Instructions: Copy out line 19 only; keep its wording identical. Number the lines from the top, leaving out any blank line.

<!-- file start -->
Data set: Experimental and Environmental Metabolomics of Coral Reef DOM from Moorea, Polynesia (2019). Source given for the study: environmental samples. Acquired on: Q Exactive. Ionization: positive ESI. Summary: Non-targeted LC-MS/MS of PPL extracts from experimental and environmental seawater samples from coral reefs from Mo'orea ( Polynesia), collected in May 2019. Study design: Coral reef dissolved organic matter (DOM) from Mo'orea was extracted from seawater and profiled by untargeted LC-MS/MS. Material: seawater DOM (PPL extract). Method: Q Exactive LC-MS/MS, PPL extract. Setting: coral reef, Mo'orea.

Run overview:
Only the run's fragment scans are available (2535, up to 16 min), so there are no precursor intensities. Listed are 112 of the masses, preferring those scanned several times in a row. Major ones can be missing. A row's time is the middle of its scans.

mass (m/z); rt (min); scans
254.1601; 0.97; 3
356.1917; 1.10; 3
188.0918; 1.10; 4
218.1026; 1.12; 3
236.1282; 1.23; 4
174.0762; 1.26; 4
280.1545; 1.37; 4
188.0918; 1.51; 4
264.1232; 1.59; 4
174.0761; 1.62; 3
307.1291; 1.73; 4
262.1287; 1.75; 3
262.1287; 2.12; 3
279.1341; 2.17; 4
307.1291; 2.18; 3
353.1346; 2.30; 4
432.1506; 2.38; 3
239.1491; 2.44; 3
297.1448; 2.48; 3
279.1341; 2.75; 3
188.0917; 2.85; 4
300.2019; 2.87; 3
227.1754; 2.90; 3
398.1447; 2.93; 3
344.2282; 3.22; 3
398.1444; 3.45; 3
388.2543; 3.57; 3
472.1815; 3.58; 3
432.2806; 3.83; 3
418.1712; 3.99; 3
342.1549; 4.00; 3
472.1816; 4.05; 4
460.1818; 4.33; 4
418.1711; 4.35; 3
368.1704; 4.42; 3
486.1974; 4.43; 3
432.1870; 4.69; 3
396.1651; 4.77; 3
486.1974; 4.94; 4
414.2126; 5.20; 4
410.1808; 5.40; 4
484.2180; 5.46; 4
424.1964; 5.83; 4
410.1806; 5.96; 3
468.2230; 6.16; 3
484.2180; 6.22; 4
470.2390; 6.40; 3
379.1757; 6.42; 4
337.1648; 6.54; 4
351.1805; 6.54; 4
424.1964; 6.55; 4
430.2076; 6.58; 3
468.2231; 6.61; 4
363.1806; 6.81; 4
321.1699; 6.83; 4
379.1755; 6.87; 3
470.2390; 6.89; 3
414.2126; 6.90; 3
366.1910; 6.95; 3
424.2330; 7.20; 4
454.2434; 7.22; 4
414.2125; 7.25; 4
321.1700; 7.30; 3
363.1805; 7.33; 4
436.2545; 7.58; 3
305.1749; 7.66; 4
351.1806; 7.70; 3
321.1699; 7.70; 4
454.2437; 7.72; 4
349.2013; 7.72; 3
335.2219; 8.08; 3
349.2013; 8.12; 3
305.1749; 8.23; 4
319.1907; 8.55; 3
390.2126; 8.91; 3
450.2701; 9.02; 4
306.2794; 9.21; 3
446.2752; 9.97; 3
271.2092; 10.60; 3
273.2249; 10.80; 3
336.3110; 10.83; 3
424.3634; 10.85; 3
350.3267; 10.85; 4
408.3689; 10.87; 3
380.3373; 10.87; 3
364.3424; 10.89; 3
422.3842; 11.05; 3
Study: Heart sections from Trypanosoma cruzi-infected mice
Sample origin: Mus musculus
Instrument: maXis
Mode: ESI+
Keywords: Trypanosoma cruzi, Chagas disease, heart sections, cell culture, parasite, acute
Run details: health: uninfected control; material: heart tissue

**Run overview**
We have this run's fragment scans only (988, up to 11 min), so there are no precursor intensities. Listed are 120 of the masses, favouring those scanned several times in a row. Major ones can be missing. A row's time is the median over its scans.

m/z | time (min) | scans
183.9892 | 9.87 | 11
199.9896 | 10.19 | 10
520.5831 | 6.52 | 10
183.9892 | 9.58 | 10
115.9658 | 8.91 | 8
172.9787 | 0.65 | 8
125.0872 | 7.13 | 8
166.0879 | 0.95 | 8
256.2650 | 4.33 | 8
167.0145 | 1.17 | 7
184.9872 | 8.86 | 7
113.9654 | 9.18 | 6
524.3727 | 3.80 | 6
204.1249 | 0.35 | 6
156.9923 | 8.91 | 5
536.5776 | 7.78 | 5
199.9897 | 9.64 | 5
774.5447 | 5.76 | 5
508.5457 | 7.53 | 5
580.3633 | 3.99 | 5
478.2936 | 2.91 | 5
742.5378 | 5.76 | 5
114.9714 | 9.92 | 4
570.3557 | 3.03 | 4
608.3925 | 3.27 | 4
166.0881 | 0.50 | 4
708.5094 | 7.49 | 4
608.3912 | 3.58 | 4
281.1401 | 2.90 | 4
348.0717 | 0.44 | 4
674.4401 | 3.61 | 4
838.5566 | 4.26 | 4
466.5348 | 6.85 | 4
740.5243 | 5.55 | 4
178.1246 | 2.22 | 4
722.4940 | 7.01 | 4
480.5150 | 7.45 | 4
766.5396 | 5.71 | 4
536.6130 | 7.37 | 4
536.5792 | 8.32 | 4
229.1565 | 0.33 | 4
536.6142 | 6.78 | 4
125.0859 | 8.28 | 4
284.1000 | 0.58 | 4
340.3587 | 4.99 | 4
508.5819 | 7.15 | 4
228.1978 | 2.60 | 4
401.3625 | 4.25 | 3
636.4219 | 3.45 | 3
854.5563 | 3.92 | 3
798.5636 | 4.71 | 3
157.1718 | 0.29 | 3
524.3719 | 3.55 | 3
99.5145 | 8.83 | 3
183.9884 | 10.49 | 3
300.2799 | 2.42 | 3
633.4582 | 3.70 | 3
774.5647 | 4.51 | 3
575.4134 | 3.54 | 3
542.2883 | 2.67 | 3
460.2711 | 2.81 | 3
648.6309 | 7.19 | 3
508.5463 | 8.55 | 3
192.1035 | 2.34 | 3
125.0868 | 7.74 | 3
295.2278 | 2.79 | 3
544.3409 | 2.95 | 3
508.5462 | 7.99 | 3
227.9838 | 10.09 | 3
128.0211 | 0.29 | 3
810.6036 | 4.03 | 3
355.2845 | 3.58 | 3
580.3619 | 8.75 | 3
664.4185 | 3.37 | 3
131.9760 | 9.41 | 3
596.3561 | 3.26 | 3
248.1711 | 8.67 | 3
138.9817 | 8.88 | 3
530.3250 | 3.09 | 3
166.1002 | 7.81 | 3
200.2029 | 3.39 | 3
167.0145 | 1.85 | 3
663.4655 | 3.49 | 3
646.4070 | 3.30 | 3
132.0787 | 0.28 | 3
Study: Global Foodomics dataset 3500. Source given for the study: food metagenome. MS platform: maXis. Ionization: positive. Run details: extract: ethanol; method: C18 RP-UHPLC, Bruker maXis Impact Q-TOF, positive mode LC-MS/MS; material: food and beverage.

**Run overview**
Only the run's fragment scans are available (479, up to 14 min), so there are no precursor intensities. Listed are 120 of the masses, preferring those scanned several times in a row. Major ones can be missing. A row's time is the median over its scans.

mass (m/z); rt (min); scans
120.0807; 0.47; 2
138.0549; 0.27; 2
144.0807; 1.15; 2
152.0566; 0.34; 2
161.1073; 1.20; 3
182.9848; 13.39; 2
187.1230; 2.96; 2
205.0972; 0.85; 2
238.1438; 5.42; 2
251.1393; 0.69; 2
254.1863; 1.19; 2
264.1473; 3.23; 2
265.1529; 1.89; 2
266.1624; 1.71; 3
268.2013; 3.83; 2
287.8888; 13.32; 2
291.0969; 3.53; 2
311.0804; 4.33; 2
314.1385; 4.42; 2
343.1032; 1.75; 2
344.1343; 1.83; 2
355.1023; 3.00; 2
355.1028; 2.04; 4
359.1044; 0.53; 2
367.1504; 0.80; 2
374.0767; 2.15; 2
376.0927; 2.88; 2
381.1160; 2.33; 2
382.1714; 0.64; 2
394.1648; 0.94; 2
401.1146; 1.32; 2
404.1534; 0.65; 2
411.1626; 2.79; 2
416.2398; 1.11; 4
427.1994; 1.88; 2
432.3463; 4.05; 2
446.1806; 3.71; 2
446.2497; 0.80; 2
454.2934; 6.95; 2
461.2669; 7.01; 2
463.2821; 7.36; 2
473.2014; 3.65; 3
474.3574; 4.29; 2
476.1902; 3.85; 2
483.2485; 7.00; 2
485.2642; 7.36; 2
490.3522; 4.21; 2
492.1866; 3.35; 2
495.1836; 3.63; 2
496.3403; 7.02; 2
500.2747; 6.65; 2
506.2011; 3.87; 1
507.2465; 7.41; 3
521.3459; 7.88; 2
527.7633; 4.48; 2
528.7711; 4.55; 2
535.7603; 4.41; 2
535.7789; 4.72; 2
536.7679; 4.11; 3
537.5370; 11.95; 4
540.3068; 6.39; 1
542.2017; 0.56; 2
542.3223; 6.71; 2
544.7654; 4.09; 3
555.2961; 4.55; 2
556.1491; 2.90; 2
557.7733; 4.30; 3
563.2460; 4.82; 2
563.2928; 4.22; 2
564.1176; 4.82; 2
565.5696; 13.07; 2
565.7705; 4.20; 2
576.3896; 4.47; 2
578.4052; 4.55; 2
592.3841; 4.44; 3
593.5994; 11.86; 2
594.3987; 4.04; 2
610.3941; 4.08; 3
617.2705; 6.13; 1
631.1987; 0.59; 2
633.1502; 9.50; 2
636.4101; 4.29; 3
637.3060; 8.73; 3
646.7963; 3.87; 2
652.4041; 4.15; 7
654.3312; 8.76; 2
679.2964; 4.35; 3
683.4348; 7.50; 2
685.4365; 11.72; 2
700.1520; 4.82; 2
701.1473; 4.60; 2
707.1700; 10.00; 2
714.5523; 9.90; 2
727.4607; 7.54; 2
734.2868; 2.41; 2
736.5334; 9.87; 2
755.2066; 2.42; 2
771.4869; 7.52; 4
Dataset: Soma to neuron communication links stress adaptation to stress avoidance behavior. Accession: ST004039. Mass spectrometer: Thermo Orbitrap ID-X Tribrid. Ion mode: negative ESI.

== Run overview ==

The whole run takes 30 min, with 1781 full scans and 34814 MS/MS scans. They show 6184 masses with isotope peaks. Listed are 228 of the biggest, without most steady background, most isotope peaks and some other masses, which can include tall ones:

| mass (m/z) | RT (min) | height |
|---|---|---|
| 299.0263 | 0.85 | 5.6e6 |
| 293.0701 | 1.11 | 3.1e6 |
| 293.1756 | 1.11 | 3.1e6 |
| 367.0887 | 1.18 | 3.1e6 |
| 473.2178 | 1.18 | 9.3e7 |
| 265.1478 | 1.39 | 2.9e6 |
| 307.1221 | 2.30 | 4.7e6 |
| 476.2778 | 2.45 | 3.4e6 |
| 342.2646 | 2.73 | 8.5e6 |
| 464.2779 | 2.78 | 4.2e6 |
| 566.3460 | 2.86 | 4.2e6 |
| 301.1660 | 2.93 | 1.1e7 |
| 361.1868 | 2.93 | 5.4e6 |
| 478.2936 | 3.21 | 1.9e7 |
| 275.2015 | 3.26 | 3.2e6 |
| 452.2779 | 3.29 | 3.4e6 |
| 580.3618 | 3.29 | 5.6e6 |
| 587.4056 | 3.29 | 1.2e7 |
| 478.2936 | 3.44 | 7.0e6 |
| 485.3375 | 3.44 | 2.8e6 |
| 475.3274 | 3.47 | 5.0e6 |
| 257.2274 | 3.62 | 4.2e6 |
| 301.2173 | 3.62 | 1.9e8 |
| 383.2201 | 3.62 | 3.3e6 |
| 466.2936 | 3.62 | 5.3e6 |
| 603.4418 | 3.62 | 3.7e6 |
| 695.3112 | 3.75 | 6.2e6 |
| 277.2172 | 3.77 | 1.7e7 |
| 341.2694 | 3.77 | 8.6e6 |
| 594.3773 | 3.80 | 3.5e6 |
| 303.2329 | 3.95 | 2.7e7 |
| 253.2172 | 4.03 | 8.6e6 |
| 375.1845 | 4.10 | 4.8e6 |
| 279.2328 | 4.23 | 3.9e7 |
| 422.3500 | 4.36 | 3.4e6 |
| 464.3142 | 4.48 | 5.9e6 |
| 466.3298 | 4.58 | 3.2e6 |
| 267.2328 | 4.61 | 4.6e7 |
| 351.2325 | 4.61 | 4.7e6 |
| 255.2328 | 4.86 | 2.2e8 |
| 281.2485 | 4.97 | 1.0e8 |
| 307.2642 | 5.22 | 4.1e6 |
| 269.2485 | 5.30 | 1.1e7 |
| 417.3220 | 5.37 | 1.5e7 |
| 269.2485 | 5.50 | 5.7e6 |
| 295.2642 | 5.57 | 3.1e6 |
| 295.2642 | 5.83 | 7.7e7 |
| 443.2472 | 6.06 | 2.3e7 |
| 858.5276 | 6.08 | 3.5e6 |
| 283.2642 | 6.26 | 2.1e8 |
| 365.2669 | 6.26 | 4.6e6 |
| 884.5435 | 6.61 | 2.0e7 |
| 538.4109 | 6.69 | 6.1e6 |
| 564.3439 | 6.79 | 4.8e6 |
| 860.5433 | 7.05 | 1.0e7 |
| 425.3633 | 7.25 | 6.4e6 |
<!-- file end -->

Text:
307.1291; 2.18; 3